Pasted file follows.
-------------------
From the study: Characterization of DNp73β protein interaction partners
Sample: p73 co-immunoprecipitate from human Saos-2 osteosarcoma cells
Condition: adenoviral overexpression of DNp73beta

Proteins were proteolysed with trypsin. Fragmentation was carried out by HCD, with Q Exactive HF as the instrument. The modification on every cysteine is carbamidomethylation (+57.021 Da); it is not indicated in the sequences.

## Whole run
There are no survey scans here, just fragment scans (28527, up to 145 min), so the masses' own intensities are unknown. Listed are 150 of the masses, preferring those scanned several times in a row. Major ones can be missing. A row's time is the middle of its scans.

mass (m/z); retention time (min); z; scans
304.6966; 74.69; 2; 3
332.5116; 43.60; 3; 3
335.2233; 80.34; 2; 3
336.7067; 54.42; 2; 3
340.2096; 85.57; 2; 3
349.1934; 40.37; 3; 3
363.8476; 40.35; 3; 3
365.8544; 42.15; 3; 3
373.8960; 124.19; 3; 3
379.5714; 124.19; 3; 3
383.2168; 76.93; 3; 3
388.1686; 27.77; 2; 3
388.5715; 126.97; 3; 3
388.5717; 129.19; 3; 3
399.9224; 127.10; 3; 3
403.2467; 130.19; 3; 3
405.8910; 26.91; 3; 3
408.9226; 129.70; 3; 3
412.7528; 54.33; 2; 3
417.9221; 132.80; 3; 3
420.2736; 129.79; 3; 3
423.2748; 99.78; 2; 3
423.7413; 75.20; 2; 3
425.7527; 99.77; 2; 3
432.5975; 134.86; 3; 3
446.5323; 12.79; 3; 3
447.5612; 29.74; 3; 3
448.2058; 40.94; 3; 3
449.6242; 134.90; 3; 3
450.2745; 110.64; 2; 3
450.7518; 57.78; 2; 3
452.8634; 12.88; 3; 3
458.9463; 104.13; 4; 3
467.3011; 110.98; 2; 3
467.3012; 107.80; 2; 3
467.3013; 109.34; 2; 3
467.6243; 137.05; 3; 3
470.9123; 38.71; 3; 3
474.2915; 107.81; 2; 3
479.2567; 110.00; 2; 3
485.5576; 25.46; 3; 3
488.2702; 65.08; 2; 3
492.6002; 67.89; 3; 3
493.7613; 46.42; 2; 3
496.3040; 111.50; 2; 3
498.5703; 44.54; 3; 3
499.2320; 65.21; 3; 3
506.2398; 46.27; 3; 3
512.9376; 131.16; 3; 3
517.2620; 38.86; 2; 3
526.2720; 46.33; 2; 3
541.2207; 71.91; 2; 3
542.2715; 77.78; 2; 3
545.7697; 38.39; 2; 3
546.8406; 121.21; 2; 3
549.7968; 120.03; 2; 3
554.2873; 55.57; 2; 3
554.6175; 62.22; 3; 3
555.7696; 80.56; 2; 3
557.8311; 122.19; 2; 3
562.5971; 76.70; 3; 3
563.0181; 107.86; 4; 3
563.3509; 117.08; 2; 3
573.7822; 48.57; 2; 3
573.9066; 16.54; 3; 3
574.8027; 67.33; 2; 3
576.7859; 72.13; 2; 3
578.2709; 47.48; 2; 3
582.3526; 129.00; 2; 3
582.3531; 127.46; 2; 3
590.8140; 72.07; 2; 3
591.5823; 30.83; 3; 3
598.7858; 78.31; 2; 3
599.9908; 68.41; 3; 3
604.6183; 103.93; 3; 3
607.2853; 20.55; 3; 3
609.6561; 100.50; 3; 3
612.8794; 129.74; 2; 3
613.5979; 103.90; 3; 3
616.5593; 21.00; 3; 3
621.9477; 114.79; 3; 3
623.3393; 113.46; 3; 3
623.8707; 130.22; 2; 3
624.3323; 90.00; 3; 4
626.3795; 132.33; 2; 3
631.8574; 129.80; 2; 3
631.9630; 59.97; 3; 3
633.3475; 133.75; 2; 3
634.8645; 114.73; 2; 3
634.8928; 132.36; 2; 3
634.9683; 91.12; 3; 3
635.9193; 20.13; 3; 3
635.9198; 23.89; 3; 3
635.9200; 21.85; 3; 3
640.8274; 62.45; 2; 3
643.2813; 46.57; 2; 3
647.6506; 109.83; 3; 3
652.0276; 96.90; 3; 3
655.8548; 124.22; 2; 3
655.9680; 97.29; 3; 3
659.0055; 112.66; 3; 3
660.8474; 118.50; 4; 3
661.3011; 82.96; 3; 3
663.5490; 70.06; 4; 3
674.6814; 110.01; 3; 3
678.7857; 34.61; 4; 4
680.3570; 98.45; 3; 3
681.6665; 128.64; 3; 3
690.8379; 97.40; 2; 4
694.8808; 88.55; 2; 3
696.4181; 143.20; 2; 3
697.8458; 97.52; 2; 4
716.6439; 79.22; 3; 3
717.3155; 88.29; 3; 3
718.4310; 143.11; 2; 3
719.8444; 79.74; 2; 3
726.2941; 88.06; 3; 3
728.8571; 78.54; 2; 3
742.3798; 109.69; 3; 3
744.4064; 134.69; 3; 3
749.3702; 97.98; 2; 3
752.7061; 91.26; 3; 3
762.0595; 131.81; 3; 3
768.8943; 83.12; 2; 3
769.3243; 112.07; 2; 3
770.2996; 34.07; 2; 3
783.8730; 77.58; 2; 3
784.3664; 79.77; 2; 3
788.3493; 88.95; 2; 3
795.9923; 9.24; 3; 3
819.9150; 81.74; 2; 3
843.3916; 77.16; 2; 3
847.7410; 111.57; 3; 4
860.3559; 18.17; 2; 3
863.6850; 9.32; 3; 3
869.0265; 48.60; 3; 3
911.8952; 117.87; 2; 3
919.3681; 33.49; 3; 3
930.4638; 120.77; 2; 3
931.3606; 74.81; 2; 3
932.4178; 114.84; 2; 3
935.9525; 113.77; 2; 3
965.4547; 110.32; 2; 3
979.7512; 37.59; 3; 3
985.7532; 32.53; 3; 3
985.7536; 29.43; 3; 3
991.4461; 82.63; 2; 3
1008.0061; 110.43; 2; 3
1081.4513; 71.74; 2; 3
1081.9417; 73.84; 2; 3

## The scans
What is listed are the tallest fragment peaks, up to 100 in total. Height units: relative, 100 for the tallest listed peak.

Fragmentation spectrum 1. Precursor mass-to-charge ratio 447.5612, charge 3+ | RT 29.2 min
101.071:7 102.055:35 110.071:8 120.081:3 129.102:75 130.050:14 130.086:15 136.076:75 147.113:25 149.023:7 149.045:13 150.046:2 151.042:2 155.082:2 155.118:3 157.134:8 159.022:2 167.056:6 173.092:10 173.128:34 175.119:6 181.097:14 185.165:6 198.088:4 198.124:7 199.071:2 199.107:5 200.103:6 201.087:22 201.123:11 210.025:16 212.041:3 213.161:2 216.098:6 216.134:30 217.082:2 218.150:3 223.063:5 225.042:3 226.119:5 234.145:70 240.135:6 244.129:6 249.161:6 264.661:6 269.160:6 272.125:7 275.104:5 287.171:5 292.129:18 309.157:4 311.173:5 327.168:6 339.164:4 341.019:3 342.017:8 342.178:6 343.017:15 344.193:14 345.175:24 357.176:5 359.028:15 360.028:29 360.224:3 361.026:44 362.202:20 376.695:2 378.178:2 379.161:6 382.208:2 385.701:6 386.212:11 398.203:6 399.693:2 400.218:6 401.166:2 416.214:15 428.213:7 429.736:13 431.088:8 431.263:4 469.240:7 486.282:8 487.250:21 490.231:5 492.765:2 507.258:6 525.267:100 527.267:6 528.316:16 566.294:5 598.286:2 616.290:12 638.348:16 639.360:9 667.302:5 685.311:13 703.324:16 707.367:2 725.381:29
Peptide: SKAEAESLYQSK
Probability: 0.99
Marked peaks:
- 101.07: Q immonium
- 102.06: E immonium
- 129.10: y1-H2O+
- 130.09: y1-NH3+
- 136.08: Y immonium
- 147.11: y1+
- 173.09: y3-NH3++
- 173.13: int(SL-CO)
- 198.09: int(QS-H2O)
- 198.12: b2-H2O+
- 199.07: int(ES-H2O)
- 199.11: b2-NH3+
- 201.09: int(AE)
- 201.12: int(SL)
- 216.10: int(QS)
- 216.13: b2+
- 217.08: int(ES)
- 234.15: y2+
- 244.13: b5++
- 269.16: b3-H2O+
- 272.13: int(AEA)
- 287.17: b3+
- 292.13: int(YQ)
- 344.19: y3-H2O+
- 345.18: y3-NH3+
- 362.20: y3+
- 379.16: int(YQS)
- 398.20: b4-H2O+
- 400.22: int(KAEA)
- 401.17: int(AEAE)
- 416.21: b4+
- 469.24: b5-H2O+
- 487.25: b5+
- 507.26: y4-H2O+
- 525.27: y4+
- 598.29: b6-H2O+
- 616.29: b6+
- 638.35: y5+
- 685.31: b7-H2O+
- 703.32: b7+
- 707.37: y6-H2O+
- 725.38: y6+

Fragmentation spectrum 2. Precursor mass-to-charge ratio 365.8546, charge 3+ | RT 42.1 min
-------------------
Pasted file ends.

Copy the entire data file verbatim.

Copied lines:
From the study: Characterization of DNp73β protein interaction partners
Sample: p73 co-immunoprecipitate from human Saos-2 osteosarcoma cells
Condition: adenoviral overexpression of DNp73beta

Proteins were proteolysed with trypsin. Fragmentation was carried out by HCD, with Q Exactive HF as the instrument. The modification on every cysteine is carbamidomethylation (+57.021 Da); it is not indicated in the sequences.

## Whole run
There are no survey scans here, just fragment scans (28527, up to 145 min), so the masses' own intensities are unknown. Listed are 150 of the masses, preferring those scanned several times in a row. Major ones can be missing. A row's time is the middle of its scans.

mass (m/z); retention time (min); z; scans
304.6966; 74.69; 2; 3
332.5116; 43.60; 3; 3
335.2233; 80.34; 2; 3
336.7067; 54.42; 2; 3
340.2096; 85.57; 2; 3
349.1934; 40.37; 3; 3
363.8476; 40.35; 3; 3
365.8544; 42.15; 3; 3
373.8960; 124.19; 3; 3
379.5714; 124.19; 3; 3
383.2168; 76.93; 3; 3
388.1686; 27.77; 2; 3
388.5715; 126.97; 3; 3
388.5717; 129.19; 3; 3
399.9224; 127.10; 3; 3
403.2467; 130.19; 3; 3
405.8910; 26.91; 3; 3
408.9226; 129.70; 3; 3
412.7528; 54.33; 2; 3
417.9221; 132.80; 3; 3
420.2736; 129.79; 3; 3
423.2748; 99.78; 2; 3
423.7413; 75.20; 2; 3
425.7527; 99.77; 2; 3
432.5975; 134.86; 3; 3
446.5323; 12.79; 3; 3
447.5612; 29.74; 3; 3
448.2058; 40.94; 3; 3
449.6242; 134.90; 3; 3
450.2745; 110.64; 2; 3
450.7518; 57.78; 2; 3
452.8634; 12.88; 3; 3
458.9463; 104.13; 4; 3
467.3011; 110.98; 2; 3
467.3012; 107.80; 2; 3
467.3013; 109.34; 2; 3
467.6243; 137.05; 3; 3
470.9123; 38.71; 3; 3
474.2915; 107.81; 2; 3
479.2567; 110.00; 2; 3
485.5576; 25.46; 3; 3
488.2702; 65.08; 2; 3
492.6002; 67.89; 3; 3
493.7613; 46.42; 2; 3
496.3040; 111.50; 2; 3
498.5703; 44.54; 3; 3
499.2320; 65.21; 3; 3
506.2398; 46.27; 3; 3
512.9376; 131.16; 3; 3
517.2620; 38.86; 2; 3
526.2720; 46.33; 2; 3
541.2207; 71.91; 2; 3
542.2715; 77.78; 2; 3
545.7697; 38.39; 2; 3
546.8406; 121.21; 2; 3
549.7968; 120.03; 2; 3
554.2873; 55.57; 2; 3
554.6175; 62.22; 3; 3
555.7696; 80.56; 2; 3
557.8311; 122.19; 2; 3
562.5971; 76.70; 3; 3
563.0181; 107.86; 4; 3
563.3509; 117.08; 2; 3
573.7822; 48.57; 2; 3
573.9066; 16.54; 3; 3
574.8027; 67.33; 2; 3
576.7859; 72.13; 2; 3
578.2709; 47.48; 2; 3
582.3526; 129.00; 2; 3
582.3531; 127.46; 2; 3
590.8140; 72.07; 2; 3
591.5823; 30.83; 3; 3
598.7858; 78.31; 2; 3
599.9908; 68.41; 3; 3
604.6183; 103.93; 3; 3
607.2853; 20.55; 3; 3
609.6561; 100.50; 3; 3
612.8794; 129.74; 2; 3
613.5979; 103.90; 3; 3
616.5593; 21.00; 3; 3
621.9477; 114.79; 3; 3
623.3393; 113.46; 3; 3
623.8707; 130.22; 2; 3
624.3323; 90.00; 3; 4
626.3795; 132.33; 2; 3
631.8574; 129.80; 2; 3
631.9630; 59.97; 3; 3
633.3475; 133.75; 2; 3
634.8645; 114.73; 2; 3
634.8928; 132.36; 2; 3
634.9683; 91.12; 3; 3
635.9193; 20.13; 3; 3
635.9198; 23.89; 3; 3
635.9200; 21.85; 3; 3
640.8274; 62.45; 2; 3
643.2813; 46.57; 2; 3
647.6506; 109.83; 3; 3
652.0276; 96.90; 3; 3
655.8548; 124.22; 2; 3
655.9680; 97.29; 3; 3
659.0055; 112.66; 3; 3
660.8474; 118.50; 4; 3
661.3011; 82.96; 3; 3
663.5490; 70.06; 4; 3
674.6814; 110.01; 3; 3
678.7857; 34.61; 4; 4
680.3570; 98.45; 3; 3
681.6665; 128.64; 3; 3
690.8379; 97.40; 2; 4
694.8808; 88.55; 2; 3
696.4181; 143.20; 2; 3
697.8458; 97.52; 2; 4
716.6439; 79.22; 3; 3
717.3155; 88.29; 3; 3
718.4310; 143.11; 2; 3
719.8444; 79.74; 2; 3
726.2941; 88.06; 3; 3
728.8571; 78.54; 2; 3
742.3798; 109.69; 3; 3
744.4064; 134.69; 3; 3
749.3702; 97.98; 2; 3
752.7061; 91.26; 3; 3
762.0595; 131.81; 3; 3
768.8943; 83.12; 2; 3
769.3243; 112.07; 2; 3
770.2996; 34.07; 2; 3
783.8730; 77.58; 2; 3
784.3664; 79.77; 2; 3
788.3493; 88.95; 2; 3
795.9923; 9.24; 3; 3
819.9150; 81.74; 2; 3
843.3916; 77.16; 2; 3
847.7410; 111.57; 3; 4
860.3559; 18.17; 2; 3
863.6850; 9.32; 3; 3
869.0265; 48.60; 3; 3
911.8952; 117.87; 2; 3
919.3681; 33.49; 3; 3
930.4638; 120.77; 2; 3
931.3606; 74.81; 2; 3
932.4178; 114.84; 2; 3
935.9525; 113.77; 2; 3
965.4547; 110.32; 2; 3
979.7512; 37.59; 3; 3
985.7532; 32.53; 3; 3
985.7536; 29.43; 3; 3
991.4461; 82.63; 2; 3
1008.0061; 110.43; 2; 3
1081.4513; 71.74; 2; 3
1081.9417; 73.84; 2; 3

## The scans
What is listed are the tallest fragment peaks, up to 100 in total. Height units: relative, 100 for the tallest listed peak.

Fragmentation spectrum 1. Precursor mass-to-charge ratio 447.5612, charge 3+ | RT 29.2 min
101.071:7 102.055:35 110.071:8 120.081:3 129.102:75 130.050:14 130.086:15 136.076:75 147.113:25 149.023:7 149.045:13 150.046:2 151.042:2 155.082:2 155.118:3 157.134:8 159.022:2 167.056:6 173.092:10 173.128:34 175.119:6 181.097:14 185.165:6 198.088:4 198.124:7 199.071:2 199.107:5 200.103:6 201.087:22 201.123:11 210.025:16 212.041:3 213.161:2 216.098:6 216.134:30 217.082:2 218.150:3 223.063:5 225.042:3 226.119:5 234.145:70 240.135:6 244.129:6 249.161:6 264.661:6 269.160:6 272.125:7 275.104:5 287.171:5 292.129:18 309.157:4 311.173:5 327.168:6 339.164:4 341.019:3 342.017:8 342.178:6 343.017:15 344.193:14 345.175:24 357.176:5 359.028:15 360.028:29 360.224:3 361.026:44 362.202:20 376.695:2 378.178:2 379.161:6 382.208:2 385.701:6 386.212:11 398.203:6 399.693:2 400.218:6 401.166:2 416.214:15 428.213:7 429.736:13 431.088:8 431.263:4 469.240:7 486.282:8 487.250:21 490.231:5 492.765:2 507.258:6 525.267:100 527.267:6 528.316:16 566.294:5 598.286:2 616.290:12 638.348:16 639.360:9 667.302:5 685.311:13 703.324:16 707.367:2 725.381:29
Peptide: SKAEAESLYQSK
Probability: 0.99
Marked peaks:
- 101.07: Q immonium
- 102.06: E immonium
- 129.10: y1-H2O+
- 130.09: y1-NH3+
- 136.08: Y immonium
- 147.11: y1+
- 173.09: y3-NH3++
- 173.13: int(SL-CO)
- 198.09: int(QS-H2O)
- 198.12: b2-H2O+
- 199.07: int(ES-H2O)
- 199.11: b2-NH3+
- 201.09: int(AE)
- 201.12: int(SL)
- 216.10: int(QS)
- 216.13: b2+
- 217.08: int(ES)
- 234.15: y2+
- 244.13: b5++
- 269.16: b3-H2O+
- 272.13: int(AEA)
- 287.17: b3+
- 292.13: int(YQ)
- 344.19: y3-H2O+
- 345.18: y3-NH3+
- 362.20: y3+
- 379.16: int(YQS)
- 398.20: b4-H2O+
- 400.22: int(KAEA)
- 401.17: int(AEAE)
- 416.21: b4+
- 469.24: b5-H2O+
- 487.25: b5+
- 507.26: y4-H2O+
- 525.27: y4+
- 598.29: b6-H2O+
- 616.29: b6+
- 638.35: y5+
- 685.31: b7-H2O+
- 703.32: b7+
- 707.37: y6-H2O+
- 725.38: y6+

Fragmentation spectrum 2. Precursor mass-to-charge ratio 365.8546, charge 3+ | RT 42.1 min